Countdown to city’s annual Bioblitz wildlife survey
Published on Monday, May 8, 2017
VOLUNTEERS can take part in Leicester’s annual wildlife survey this weekend, as Bioblitz returns for its eighth year.
This year’s event takes place at Knighton Park from Friday (12 May) and visitors can play their part in trying to record the hundreds of different species of wildlife living there.
Local nature groups, experts from the University of Leicester and staff from Leicester City Council’s parks and conservation teams will be on-hand to offer advice, guidance to budding nature detectives.
Visitors will be invited to help identify and record as many different species of plants, birds, insects, fungi, mammals and amphibians as possible through the day and night. Organisers have set an ambitious target of recording 500 different species.
Findings from the event will help future planning and management of the park both for wildlife and for visitors.
Along with charting the various wildlife inhabitants on the award-winning park, there will be a range of activities running throughout the event.
People can take part in bat detecting or a night-time moth safari, join an early morning ‘dawn chorus’ bird walk, or learn more about the site’s flora and fauna on expert guided walks.
Younger visitors can get involved in arts and crafts workshops, bug-hunts and pond-dipping, and there will be a range of workshops to help make bat boxes, insect nests and other shelters for wildlife.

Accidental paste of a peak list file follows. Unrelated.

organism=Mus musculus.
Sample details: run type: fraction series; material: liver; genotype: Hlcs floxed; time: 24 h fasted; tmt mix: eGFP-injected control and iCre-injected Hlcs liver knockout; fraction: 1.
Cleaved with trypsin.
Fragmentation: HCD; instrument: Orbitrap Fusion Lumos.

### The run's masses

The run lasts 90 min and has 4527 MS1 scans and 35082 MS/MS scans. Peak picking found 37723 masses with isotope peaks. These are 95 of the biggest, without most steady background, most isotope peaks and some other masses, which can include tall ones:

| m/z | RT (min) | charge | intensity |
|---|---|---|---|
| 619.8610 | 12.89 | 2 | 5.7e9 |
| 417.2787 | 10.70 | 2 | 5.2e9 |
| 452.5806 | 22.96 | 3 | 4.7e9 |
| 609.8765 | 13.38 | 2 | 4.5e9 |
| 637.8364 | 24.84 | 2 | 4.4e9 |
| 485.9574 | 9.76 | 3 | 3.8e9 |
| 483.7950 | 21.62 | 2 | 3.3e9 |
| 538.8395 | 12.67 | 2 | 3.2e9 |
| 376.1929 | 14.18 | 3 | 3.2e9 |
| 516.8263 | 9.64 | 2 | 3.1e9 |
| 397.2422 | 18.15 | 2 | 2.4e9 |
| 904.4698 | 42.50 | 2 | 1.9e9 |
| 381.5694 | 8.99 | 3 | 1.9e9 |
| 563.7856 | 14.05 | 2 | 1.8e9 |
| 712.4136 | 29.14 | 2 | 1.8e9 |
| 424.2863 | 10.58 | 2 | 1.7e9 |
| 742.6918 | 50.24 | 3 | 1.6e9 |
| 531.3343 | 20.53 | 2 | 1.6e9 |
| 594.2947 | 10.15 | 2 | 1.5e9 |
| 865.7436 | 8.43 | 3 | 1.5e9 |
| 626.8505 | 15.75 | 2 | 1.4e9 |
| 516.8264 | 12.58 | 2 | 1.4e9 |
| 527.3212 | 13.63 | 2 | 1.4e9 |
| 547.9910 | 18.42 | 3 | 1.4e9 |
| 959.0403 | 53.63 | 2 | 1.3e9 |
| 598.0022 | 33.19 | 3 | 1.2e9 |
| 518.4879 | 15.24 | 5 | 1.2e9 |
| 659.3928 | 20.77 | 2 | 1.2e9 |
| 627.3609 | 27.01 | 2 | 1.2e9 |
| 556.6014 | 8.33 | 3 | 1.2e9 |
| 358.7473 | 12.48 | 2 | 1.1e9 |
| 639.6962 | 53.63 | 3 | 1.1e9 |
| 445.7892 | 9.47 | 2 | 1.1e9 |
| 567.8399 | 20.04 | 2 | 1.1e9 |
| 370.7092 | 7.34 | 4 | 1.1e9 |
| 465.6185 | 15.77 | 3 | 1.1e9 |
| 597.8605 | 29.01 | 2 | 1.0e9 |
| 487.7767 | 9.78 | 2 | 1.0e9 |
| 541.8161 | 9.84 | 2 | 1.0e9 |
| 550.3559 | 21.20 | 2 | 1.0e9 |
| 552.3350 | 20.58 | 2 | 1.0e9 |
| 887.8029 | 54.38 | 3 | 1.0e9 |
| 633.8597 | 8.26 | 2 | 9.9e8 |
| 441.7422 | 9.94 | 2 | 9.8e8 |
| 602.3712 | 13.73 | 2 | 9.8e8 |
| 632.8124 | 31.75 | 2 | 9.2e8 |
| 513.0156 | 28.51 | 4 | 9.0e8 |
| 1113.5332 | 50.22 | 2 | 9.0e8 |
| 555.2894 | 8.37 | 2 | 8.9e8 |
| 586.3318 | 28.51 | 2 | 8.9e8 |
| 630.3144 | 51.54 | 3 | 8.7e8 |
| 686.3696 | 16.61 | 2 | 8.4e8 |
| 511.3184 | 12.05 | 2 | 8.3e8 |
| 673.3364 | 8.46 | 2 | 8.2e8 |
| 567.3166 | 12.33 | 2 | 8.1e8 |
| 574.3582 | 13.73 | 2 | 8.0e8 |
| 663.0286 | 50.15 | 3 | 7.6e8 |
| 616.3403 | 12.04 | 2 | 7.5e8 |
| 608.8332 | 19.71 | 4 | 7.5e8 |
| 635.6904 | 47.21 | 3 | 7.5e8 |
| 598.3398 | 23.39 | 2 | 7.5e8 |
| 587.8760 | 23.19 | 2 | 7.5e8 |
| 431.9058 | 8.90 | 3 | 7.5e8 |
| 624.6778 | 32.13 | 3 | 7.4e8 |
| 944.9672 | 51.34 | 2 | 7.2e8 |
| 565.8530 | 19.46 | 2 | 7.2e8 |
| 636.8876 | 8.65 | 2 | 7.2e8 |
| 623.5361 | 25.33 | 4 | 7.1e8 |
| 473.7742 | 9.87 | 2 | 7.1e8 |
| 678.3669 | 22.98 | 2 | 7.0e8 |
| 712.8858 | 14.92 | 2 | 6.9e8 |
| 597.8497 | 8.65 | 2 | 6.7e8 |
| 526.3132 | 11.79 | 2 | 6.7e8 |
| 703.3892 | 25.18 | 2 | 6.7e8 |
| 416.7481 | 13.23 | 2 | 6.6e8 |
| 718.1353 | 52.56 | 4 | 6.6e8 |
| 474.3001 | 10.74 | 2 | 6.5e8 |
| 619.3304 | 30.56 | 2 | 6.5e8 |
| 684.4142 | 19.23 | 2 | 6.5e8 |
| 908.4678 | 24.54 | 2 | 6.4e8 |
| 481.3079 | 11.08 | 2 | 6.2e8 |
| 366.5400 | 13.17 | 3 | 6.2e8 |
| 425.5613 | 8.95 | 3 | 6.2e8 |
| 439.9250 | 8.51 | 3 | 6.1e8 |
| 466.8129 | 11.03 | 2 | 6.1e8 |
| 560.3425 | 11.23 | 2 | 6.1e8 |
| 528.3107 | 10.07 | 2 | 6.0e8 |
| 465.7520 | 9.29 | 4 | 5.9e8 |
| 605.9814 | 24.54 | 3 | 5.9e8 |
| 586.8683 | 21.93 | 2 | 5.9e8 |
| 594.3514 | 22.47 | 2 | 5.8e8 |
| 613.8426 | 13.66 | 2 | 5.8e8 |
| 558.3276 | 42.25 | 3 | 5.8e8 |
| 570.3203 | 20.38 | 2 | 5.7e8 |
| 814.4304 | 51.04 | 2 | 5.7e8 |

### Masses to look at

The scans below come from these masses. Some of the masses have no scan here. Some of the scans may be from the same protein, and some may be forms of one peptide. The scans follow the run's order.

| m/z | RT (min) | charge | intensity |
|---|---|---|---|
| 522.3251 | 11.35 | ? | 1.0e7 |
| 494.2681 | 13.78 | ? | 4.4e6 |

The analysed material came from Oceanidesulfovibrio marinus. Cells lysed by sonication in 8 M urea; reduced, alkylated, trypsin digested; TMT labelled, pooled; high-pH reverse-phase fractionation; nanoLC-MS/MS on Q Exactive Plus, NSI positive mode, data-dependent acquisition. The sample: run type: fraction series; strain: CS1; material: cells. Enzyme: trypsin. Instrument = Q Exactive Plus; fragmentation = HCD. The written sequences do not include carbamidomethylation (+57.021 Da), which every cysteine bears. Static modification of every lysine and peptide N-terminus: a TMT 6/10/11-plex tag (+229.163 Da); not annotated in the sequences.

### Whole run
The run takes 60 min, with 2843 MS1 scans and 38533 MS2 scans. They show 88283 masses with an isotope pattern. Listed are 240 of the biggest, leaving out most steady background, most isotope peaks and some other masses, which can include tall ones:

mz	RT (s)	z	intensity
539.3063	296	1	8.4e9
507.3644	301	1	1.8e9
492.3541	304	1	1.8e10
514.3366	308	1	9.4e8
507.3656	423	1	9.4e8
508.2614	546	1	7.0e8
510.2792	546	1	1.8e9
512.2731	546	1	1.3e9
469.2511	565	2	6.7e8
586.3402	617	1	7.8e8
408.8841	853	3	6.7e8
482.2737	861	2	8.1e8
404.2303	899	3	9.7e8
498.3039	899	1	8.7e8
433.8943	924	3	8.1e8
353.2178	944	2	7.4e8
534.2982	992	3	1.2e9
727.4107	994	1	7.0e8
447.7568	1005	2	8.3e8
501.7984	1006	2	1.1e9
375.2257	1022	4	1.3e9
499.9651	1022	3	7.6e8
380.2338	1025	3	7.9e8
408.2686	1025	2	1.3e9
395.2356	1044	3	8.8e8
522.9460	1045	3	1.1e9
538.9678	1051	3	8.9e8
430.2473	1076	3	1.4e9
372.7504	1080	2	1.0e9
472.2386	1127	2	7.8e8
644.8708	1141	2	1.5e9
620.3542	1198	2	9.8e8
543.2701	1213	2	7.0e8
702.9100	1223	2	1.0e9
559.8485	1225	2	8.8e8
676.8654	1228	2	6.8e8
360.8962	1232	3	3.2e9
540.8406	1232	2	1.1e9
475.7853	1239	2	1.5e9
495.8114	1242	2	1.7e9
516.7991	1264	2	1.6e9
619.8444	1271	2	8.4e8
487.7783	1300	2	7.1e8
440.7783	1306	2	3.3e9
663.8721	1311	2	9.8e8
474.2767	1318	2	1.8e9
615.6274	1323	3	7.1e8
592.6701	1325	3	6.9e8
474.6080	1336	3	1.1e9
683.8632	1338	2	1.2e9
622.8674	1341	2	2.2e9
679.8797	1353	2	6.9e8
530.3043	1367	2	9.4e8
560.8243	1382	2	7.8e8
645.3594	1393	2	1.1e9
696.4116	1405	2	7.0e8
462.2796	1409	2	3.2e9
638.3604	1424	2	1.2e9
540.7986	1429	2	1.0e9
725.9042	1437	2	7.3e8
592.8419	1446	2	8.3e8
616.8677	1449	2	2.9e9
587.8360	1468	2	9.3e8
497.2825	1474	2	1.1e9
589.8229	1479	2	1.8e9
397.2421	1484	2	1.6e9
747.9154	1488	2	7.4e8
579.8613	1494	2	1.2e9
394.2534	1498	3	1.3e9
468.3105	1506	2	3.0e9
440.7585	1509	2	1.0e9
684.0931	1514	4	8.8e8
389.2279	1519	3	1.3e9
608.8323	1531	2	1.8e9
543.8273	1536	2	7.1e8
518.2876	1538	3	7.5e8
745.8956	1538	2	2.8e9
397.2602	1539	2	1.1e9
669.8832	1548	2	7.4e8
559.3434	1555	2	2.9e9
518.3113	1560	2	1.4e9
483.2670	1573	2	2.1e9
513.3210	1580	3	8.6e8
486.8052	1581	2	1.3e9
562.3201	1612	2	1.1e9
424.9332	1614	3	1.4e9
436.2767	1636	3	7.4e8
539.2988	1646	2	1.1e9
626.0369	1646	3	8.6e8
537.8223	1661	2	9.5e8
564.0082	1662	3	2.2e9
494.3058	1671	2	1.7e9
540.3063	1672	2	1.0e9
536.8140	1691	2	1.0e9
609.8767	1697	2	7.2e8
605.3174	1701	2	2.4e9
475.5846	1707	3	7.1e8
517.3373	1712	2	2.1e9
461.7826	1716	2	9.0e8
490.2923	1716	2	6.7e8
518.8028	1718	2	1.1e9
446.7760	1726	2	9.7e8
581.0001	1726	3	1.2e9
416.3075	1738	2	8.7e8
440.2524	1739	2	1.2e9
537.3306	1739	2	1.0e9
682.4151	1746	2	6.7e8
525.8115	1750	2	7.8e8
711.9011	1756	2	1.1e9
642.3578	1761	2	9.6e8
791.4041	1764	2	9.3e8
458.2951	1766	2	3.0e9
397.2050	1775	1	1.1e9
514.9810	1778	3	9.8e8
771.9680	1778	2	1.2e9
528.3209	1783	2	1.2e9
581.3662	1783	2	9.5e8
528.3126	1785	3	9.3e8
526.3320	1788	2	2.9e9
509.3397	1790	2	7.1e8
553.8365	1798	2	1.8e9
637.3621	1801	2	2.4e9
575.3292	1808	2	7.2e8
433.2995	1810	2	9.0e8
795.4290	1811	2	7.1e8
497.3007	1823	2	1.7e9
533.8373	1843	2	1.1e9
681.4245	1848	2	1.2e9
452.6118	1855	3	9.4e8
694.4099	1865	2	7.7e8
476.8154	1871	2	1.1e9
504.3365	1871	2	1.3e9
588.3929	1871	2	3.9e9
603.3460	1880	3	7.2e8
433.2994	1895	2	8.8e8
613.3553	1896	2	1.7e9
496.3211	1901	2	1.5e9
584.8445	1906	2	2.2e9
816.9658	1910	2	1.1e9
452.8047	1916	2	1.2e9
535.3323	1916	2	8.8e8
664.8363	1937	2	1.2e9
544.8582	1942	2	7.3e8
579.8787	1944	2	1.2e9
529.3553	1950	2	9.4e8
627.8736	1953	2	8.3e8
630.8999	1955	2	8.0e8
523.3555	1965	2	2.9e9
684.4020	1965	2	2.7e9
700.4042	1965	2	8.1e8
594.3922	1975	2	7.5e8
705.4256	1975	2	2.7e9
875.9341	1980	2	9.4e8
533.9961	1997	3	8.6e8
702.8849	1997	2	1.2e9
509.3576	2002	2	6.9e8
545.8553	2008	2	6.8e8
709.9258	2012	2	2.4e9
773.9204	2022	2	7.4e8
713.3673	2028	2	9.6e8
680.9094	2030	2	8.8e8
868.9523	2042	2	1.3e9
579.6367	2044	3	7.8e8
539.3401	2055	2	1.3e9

Activities run from 7pm until midnight on Friday, and from 7am until 5pm on Saturday. All activities are free, but some must be booked in advance.
Helen O’Brien, Leicester City Council nature conservation officer and event co-ordinator, said: “This is Leicester’s eighth annual Bioblitz and the event is always popular with nature lovers.
“We’ve had over 10,000 people helping us to record wildlife over the last few years. We’re hoping to match our record of 500 species at this year’s event at Knighton Park.
“We’ll have experts, naturalists and scientists on hand to help visitors get to grips with spotting and identifying species, so people don’t have to worry if they’ve never done this sort of thing before.
“Bioblitz is the perfect way to unlock your inner nature detective.”
This year’s event will be supported by staff and students from the University of Leicester, who will be offering expert advice and guidance throughout the Bioblitz.
Sarah Roberts, Sustainable Projects Officer at the University of Leicester, said: “Bioblitz is a fantastic opportunity to share our knowledge with the local community. Our student and staff research has a real-world impact and the Bioblitz represents a ‘living laboratory’ experience to help others enjoy learning about nature and wildlife.”
To find out more, or to book activities, visit www.leicester.gov.uk/promoting-biodiversity